The SOPHA KickStart Studio Lighting workshop is the best class for beginner photographers living or working new Manchester, NH. I’ve recently had a few opportunities to model for it and found it truly inspirational.
As the model, I’ll typically start working halfway through the photographer’s instructional session. The first part of the workshop focuses on basic lighting techniques and setup. After this, the real work begins!
This particular workshop begins with an image from a magazine. The photographers analyze the lighting in the image and must recreate it.
My job is to stand in as the model from the image. Another part of my job is to interact with the photographer. It may seem obvious, but you wouldn’t believe how many times photographers would need to ask me to adjust, but never asked, missing the shot.
While my wardrobe, hair, and makeup may be different from the tear out, we all do our best. I usually manage to find outfits pretty similar to the original look.
Modeling is Hard!
The hardest part for me is recreating the same pose as provided in the image. It’s always easier to create my own poses, so copying a pose is a fun challenge! It gets tiring quickly when holding a position long enough for five photographers to get a shot. You may know the “relaxed over the shoulder glance”… it’s not too relaxed after 5 minutes.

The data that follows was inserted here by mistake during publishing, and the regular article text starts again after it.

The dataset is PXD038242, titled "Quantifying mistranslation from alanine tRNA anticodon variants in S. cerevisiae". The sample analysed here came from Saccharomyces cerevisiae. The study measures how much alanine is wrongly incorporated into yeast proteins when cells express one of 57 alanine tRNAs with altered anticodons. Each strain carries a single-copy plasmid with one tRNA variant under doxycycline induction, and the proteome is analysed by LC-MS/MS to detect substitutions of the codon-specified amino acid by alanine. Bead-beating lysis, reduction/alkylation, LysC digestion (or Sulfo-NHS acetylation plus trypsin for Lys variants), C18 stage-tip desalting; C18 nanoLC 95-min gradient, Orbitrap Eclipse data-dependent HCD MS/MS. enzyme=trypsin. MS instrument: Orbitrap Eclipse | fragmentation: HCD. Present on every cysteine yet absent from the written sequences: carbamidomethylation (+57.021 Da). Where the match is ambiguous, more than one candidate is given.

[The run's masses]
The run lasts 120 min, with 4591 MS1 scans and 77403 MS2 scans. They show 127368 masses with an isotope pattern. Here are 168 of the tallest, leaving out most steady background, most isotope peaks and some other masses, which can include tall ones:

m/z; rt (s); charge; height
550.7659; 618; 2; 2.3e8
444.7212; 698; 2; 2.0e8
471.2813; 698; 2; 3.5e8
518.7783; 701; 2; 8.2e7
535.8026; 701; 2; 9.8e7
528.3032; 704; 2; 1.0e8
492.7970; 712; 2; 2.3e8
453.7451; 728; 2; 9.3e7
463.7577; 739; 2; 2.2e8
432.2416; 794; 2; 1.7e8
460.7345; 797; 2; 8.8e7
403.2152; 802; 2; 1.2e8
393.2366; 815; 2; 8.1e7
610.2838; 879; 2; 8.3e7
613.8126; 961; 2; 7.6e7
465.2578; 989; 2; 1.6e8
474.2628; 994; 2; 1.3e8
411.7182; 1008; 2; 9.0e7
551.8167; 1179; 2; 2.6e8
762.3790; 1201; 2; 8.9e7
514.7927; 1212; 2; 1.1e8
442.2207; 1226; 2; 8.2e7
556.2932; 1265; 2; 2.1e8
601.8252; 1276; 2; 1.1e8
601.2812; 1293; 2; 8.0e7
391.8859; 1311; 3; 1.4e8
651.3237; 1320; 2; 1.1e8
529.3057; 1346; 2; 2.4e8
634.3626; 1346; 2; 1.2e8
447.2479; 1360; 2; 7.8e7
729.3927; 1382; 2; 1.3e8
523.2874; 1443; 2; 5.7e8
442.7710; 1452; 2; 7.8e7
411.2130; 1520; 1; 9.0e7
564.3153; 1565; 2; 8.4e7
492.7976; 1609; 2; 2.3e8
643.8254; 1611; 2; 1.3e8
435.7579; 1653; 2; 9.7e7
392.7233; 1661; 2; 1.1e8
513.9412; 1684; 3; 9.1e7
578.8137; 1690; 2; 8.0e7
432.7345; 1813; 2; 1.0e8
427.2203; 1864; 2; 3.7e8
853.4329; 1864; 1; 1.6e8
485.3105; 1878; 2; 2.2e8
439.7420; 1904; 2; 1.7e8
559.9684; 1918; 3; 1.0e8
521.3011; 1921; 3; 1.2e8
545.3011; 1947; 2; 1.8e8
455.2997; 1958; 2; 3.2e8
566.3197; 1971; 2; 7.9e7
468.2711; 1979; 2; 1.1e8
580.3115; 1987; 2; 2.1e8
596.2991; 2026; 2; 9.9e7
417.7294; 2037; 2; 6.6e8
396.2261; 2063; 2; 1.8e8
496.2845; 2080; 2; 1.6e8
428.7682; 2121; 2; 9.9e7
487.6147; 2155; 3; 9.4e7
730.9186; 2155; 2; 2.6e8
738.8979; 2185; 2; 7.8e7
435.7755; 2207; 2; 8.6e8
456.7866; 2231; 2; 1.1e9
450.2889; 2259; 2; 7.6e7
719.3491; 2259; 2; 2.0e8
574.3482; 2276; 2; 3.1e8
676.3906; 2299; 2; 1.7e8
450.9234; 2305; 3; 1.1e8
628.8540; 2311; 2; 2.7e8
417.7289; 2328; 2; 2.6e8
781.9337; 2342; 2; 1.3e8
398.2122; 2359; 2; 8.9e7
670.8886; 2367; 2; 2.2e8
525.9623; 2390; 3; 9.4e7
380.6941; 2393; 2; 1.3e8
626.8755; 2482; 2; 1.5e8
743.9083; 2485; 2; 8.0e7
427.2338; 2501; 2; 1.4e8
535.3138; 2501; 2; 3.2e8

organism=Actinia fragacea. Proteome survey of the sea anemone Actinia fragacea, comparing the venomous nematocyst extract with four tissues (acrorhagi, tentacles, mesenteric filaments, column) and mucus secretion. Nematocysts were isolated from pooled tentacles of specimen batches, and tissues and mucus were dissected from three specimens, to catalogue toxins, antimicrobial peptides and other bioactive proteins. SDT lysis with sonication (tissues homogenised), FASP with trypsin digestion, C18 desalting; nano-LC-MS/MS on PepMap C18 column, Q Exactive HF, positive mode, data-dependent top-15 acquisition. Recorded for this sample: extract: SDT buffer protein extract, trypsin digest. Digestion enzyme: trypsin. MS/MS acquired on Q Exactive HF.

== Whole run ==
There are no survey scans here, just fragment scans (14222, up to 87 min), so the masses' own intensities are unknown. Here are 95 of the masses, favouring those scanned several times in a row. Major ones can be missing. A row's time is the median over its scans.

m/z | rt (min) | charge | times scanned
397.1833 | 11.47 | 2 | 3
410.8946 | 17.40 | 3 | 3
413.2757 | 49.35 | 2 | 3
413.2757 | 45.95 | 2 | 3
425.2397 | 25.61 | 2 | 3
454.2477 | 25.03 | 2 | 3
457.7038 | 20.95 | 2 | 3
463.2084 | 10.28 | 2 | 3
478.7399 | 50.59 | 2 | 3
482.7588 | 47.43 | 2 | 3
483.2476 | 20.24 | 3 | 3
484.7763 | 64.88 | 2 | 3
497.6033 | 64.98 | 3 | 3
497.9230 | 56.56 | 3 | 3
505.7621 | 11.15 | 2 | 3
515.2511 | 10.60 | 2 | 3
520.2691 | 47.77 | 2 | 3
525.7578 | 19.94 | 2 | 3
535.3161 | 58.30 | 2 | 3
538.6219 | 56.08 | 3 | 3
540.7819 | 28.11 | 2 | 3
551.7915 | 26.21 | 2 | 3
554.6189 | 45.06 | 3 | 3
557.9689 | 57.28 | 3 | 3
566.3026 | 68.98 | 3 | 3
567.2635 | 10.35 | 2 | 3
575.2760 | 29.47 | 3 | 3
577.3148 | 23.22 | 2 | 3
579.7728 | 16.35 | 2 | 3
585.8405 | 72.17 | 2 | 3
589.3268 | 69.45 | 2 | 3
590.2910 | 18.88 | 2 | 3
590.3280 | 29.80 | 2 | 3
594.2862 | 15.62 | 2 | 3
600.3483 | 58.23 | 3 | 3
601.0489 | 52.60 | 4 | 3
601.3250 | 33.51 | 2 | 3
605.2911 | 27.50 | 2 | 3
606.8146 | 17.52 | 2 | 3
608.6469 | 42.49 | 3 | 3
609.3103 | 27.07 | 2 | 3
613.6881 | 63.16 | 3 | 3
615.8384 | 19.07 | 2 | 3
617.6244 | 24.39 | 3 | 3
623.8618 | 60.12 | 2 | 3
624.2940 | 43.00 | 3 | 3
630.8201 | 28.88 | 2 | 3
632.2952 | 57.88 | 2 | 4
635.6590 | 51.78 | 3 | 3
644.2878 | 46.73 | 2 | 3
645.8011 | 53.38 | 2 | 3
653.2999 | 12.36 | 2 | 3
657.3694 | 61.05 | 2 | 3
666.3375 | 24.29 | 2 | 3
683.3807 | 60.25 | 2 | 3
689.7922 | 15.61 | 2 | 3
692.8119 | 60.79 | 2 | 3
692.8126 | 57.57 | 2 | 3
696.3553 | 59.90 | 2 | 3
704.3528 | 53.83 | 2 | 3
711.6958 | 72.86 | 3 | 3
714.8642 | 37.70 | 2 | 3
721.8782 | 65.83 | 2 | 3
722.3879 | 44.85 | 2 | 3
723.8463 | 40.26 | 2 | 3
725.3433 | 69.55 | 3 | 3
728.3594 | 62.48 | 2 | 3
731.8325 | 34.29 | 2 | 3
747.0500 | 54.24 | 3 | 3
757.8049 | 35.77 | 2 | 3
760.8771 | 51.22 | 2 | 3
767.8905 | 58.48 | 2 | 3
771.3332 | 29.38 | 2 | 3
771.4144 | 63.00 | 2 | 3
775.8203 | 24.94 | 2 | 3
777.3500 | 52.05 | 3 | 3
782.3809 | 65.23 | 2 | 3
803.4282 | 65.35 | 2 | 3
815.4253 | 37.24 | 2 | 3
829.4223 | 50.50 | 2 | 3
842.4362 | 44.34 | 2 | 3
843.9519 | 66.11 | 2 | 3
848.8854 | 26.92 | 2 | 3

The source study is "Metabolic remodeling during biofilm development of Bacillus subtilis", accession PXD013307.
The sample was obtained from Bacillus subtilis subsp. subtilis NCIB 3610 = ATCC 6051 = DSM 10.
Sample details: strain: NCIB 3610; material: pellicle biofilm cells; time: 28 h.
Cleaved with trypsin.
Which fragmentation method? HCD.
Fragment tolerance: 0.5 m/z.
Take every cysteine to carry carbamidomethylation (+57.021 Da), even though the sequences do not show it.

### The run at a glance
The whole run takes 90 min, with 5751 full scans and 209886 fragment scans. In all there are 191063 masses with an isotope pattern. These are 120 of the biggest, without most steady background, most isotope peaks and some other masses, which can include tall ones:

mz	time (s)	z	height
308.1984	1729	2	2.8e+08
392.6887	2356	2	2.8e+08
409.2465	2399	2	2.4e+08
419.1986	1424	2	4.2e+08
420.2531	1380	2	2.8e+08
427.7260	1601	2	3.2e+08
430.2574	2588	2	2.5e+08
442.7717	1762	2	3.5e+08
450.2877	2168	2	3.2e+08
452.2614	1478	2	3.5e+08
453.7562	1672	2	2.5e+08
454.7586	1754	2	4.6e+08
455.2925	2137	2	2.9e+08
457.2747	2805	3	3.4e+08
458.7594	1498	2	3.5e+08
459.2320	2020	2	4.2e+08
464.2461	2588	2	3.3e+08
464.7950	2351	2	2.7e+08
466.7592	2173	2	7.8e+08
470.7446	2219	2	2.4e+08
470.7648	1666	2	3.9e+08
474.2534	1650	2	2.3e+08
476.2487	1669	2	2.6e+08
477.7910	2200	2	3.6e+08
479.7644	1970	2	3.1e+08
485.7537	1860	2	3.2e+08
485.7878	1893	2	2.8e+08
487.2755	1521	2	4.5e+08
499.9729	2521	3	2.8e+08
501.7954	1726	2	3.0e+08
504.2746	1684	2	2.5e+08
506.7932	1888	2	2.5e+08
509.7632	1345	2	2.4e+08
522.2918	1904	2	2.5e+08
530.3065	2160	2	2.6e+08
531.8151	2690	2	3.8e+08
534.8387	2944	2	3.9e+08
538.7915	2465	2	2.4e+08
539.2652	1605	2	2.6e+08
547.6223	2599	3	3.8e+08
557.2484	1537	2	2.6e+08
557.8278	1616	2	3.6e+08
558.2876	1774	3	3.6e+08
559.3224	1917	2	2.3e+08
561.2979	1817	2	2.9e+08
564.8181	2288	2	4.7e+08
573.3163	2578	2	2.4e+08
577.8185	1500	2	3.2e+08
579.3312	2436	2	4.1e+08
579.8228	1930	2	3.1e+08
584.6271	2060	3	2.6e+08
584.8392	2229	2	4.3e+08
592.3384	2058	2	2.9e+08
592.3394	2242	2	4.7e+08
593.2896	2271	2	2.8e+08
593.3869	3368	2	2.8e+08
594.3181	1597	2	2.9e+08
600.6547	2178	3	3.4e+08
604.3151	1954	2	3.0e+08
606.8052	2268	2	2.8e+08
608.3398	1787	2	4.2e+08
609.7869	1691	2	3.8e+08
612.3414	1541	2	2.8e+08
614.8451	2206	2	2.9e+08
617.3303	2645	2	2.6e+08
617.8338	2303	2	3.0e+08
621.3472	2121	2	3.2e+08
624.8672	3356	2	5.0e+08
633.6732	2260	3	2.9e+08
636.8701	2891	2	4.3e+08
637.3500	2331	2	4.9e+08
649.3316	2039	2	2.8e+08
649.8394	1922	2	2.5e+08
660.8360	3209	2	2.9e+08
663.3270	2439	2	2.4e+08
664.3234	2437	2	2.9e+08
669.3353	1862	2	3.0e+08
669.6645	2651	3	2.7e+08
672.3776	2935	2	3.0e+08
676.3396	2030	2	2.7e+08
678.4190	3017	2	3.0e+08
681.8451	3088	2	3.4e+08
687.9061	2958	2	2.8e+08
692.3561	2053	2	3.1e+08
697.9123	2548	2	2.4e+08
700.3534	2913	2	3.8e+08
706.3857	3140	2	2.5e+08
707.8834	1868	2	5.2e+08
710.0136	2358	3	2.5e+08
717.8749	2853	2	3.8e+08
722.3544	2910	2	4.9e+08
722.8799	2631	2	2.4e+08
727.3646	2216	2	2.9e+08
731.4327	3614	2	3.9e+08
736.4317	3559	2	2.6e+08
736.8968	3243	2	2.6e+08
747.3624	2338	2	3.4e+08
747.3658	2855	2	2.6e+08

My favorite part of modeling in the studio lighting workshop is seeing everyone’s images after. Even though they are shooting the same look you can tell that each person has their own style of both shooting and editing.
It’s amazing to see the individual take on a shot and find something completely different from the next person. Not only that, but I find a different connection is made with every photographer I shoot with.
I’ve learned a lot from this class just listening as Bud Thorpe instructs and gives a different perspective for students to think about. From the photography side, this class is incredibly beneficial, especially if you don’t do studio lighting often and want to learn the basics. It’s on my own list of classes to take when my schedule frees up this year, so I highly recommend it.
A huge thank you to all the photographers that I had a chance to work with during this class, especially those whose photos I shared in this post (Mary Molleur Photography, Fleur Foto Photography, GraphiCole, and Rick Bouthiette Photography), and an even bigger thank you to Bud Thorpe, Kim Sancranti, and all the staff at SOPHA for making yourselves available to answer any and all questions, and give necessary feedback and direction, no matter the subject.
If you haven’t already, make sure to check out their website at http://www.thesopha.com/ to learn more about the SOPHA KickStart Studio Lighting workshop and other events!